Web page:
|Me Before You
4.5 / 5
"There are 158 footsteps between the bus stop and home, but it can stretch to 180 if you aren't in a hurry, like maybe if you're wearing platform shoes."
They had nothing in common until love gave them everything to lose.
Louisa Clark is an ordinary girl living an exceedingly ordinary life--steady boyfriend, close family--who has never been farther afield than their tiny village. She takes a badly needed job working for ex-Master of the Universe Will Traynor, who is wheelchair bound after an accident. Will has always lived a huge life--big deals, extreme sports, worldwide travel--and now he's pretty sure he cannot live the way he is.
Will is acerbic, moody, bossy--but Lou refuses to treat him with kid gloves, and soon his happiness means more to her than she expected. When she learns that Will has shocking plans of his own, she sets out to show him that life is still worth living.
"A Love Story" for this generation, "Me Before You" brings to life two people who couldn't have less in common--a heartbreakingly romantic novel that asks, What do you do when making the person you love happy also means breaking your own heart?
I struggled with rating this book: I wanted to give it a 5, and I almost wish I could choose "4.75", but that would just screw up our system. This book made me feel so much, and like almost everyone else who read it, I was sobbing silently at the end, tears streaming down my face. It was an odd experience, especially because I was sitting in the same room as my fiance, and he turned around to ask me if I had a runny nose, then froze when he realized I was weeping. However, as much as I loved this book and I know it will stay with me for a long time, I just don't think it'll be up there in my "favorite books ever that I want to read again & again" canon. Close, very close. I'd recommend almost everyone read it - I was even shocked by seeing some male reviewers who were just as moved (to tears) by the story as I was!
I don't like that it's apparently being touted as a love story, because as many have pointed out, it's actually more of a commentary on euthanasia. I didn't really know anything about this book going into it (it became available in my Overdrive queue and I had to pounce on it because ebooks expire after a few weeks!). I knew I had wanted to read it, but I couldn't recall the synopsis. I'm glad I couldn't, either, because it turned out to be a truly pleasant surprise. Lou is a girl who is afraid to push her boundaries, and thus settles into a very small and quiet life in her hometown. When she is forced to job hunt, her limited work experience leaves her faced with bleak prospects until she is told of a position where she would be helping out a quadriplegic man with everyday tasks.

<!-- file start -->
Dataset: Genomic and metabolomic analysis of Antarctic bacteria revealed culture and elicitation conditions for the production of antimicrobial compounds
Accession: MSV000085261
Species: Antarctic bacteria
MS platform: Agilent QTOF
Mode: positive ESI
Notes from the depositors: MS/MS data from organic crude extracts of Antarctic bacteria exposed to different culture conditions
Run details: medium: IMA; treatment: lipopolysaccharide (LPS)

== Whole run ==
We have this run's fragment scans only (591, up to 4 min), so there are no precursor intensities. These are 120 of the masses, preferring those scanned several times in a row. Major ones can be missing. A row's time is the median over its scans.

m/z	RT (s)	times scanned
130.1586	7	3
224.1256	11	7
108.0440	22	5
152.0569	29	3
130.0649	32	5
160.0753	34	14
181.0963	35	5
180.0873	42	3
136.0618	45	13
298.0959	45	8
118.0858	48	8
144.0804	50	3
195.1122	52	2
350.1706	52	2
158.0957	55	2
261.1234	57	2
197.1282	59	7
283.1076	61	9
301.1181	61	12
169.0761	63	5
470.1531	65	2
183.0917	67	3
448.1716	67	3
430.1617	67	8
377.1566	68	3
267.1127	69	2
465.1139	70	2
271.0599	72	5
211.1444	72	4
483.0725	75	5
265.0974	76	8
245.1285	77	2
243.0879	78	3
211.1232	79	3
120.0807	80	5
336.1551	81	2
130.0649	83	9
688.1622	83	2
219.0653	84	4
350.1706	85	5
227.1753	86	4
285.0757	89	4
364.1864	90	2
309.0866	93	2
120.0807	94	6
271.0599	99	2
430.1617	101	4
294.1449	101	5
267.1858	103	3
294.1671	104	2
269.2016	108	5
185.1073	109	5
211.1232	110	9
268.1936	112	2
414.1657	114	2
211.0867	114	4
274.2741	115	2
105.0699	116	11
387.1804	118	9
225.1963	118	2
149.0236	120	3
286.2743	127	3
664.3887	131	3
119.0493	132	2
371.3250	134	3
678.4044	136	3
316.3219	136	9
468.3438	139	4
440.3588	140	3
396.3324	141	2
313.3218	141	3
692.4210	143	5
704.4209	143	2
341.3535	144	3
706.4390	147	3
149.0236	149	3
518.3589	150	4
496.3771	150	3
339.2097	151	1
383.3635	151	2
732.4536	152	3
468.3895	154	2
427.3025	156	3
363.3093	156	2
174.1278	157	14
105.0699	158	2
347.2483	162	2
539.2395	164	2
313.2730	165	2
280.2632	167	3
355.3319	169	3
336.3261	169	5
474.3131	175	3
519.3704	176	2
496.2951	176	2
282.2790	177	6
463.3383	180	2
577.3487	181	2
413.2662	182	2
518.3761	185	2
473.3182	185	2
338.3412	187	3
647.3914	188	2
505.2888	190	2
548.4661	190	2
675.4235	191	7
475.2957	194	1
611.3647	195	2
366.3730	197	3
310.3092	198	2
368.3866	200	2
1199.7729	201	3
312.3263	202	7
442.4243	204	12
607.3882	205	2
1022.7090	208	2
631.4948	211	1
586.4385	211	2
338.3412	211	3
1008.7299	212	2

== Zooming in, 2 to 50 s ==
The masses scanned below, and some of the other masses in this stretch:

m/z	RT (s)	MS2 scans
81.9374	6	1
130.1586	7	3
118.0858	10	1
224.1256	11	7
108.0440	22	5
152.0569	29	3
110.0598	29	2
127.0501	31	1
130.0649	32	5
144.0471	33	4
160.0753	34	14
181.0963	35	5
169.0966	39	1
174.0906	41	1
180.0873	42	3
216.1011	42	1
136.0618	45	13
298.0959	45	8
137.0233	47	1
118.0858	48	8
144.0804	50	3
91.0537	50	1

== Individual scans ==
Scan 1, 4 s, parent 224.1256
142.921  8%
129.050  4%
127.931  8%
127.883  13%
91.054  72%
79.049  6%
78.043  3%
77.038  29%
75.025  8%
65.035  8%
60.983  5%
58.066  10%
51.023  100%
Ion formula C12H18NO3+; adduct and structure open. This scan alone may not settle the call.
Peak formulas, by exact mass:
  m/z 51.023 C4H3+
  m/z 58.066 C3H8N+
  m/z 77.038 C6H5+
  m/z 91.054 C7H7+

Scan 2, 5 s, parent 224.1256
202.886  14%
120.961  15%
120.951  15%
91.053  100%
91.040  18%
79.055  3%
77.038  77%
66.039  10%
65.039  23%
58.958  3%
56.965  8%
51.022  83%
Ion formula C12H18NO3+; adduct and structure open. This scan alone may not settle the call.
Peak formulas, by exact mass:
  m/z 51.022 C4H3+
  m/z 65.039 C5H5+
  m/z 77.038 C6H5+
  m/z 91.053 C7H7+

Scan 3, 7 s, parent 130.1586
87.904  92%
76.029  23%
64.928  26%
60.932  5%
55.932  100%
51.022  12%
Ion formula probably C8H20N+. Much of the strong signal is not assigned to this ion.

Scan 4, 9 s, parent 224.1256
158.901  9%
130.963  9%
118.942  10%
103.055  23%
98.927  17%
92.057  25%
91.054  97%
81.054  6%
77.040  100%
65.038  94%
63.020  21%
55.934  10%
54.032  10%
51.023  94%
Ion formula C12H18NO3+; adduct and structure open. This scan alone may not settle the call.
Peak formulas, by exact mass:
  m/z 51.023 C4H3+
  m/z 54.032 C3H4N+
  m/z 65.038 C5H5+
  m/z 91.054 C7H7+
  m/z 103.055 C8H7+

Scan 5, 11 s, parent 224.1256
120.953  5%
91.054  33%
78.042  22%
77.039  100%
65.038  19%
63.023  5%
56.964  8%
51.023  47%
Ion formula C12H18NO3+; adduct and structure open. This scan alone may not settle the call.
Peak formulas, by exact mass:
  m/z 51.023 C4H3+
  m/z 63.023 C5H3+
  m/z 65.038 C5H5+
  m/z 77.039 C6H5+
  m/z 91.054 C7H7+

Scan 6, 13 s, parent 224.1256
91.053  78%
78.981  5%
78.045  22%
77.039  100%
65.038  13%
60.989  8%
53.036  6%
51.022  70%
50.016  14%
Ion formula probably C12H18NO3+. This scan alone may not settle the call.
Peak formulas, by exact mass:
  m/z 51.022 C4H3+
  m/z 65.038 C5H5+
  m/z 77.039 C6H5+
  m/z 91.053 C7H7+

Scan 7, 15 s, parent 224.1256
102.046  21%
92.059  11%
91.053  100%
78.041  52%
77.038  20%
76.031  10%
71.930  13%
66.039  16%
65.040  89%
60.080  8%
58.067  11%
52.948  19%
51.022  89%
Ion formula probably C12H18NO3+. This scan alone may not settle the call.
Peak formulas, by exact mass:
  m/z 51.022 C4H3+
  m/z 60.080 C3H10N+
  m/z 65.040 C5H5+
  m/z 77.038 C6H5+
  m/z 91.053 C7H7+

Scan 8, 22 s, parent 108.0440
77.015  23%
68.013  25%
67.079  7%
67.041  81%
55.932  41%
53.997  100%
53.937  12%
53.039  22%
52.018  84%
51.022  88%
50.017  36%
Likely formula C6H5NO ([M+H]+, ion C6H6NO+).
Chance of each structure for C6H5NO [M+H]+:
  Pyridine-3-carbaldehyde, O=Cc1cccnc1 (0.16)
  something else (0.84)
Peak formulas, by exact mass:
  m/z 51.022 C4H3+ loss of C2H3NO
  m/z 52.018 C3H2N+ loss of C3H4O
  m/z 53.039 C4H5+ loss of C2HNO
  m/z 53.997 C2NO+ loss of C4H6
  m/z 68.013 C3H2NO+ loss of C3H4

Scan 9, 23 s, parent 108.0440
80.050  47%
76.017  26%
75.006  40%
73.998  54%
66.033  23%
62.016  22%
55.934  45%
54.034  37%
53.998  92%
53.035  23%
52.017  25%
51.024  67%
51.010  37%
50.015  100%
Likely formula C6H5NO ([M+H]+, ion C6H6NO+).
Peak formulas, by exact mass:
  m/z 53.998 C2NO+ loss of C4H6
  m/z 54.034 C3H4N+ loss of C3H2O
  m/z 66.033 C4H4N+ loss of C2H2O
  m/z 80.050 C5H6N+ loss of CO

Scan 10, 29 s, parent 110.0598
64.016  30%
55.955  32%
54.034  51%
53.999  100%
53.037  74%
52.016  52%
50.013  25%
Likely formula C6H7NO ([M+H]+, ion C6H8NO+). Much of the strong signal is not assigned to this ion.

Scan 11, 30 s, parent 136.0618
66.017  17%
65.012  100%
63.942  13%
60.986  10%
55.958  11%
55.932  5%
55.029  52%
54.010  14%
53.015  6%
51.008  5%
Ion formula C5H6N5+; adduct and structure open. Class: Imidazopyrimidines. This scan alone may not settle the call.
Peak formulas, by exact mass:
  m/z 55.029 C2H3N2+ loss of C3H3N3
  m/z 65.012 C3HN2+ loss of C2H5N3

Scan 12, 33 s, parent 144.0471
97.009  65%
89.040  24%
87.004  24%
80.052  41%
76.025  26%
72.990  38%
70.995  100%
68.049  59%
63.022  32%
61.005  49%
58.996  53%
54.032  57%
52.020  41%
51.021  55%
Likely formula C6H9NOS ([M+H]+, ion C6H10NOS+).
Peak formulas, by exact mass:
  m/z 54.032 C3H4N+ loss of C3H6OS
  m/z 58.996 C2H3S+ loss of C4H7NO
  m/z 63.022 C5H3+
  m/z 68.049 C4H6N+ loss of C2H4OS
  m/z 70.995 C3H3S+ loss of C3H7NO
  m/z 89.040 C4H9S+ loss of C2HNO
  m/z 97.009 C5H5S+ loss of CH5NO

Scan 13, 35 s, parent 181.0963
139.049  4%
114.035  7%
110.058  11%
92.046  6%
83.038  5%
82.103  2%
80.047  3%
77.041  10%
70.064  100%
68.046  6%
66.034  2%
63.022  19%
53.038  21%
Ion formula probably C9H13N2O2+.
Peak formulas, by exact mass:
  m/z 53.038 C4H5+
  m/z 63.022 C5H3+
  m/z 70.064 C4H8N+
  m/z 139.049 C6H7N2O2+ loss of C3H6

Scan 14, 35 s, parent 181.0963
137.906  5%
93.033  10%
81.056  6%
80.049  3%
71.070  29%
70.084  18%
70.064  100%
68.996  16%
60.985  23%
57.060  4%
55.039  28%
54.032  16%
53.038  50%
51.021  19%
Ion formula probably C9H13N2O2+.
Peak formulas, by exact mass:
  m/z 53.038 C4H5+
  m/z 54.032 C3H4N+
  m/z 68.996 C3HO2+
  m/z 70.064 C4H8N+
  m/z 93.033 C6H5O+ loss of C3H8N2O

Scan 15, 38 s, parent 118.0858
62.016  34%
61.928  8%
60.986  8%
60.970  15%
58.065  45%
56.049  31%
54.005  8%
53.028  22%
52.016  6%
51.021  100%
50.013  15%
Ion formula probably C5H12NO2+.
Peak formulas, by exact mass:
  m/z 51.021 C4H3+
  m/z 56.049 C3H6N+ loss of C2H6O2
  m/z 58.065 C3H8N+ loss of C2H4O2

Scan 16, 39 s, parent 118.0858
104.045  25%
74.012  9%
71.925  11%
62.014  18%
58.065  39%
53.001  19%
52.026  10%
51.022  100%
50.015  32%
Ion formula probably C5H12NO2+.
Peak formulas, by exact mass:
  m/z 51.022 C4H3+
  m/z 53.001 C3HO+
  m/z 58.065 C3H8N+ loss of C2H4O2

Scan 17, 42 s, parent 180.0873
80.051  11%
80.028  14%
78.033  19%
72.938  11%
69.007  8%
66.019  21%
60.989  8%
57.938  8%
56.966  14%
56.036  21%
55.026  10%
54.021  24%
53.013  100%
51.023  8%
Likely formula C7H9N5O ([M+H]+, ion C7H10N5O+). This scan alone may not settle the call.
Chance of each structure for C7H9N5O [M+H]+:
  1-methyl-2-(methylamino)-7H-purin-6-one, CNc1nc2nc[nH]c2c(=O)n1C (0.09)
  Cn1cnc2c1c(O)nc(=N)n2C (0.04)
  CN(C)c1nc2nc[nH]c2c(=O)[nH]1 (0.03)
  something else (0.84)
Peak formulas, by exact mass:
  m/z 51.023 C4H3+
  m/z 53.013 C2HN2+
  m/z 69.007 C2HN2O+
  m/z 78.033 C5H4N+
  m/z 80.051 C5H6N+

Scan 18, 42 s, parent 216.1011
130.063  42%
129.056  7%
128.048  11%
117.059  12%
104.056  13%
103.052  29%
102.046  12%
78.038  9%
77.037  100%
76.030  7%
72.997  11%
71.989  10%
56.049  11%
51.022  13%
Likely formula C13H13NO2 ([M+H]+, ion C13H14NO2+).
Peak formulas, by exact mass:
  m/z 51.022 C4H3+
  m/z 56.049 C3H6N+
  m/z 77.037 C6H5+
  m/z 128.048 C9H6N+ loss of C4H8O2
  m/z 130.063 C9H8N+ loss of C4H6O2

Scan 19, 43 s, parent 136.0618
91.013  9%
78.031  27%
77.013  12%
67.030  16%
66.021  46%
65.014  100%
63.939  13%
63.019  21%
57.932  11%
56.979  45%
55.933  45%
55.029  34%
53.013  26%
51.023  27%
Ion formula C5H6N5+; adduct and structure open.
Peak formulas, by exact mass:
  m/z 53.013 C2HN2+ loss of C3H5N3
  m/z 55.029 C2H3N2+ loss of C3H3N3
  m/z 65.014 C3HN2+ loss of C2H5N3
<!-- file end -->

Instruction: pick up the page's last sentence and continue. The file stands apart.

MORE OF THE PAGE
Now, when I first realized what this book was going to be about, I cringed a bit in anticipation: one of my very dearest friends in the whole wide world is paraplegic, and I am very sensitive about the issue and how the world at large views disabilities. However, the story turned out to be very engaging and real - almost too real, when the heart of the novel's conflict finally arose. When Lou realizes she is simply filling in time while Will and his family essentially wait for him to die, she is appalled. And understandably so, because she has really come to care for this man beyond the requirements of her job.
The book takes a real look at the issue of assisted suicide, and it really left me uncertain about the whole thing. Of course, I hate the idea of suicide, but I can certainly understand feelings of despair and hopelessness regarding your own future, as well. While you might be hurting many you love, what about the misery you are feeling day in and day out? That is the heart of the title of this book: is it fair to put yourself first when you know it will hurt others? When you feel that you are only a burden, and think you are removing yourself from their lives in order to let them lead theirs without you holding them back? It's a VERY interesting and really awful question. I always, always lean toward life, but I also can't necessarily fault people who feel like euthanasia is the only way out. I don't think. I don't know! It's not something I like to think about often. Clearly, it leaves me too much in knots - and I am lucky not to have encountered this problem with any of my loved ones. I don't know what I would do if I did. This book certainly explored the problem thoroughly and respectfully, I think. You'll have to read it to learn how it all turns out. But - and this isn't giving anything away - bring along some tissues. Expect a good cry.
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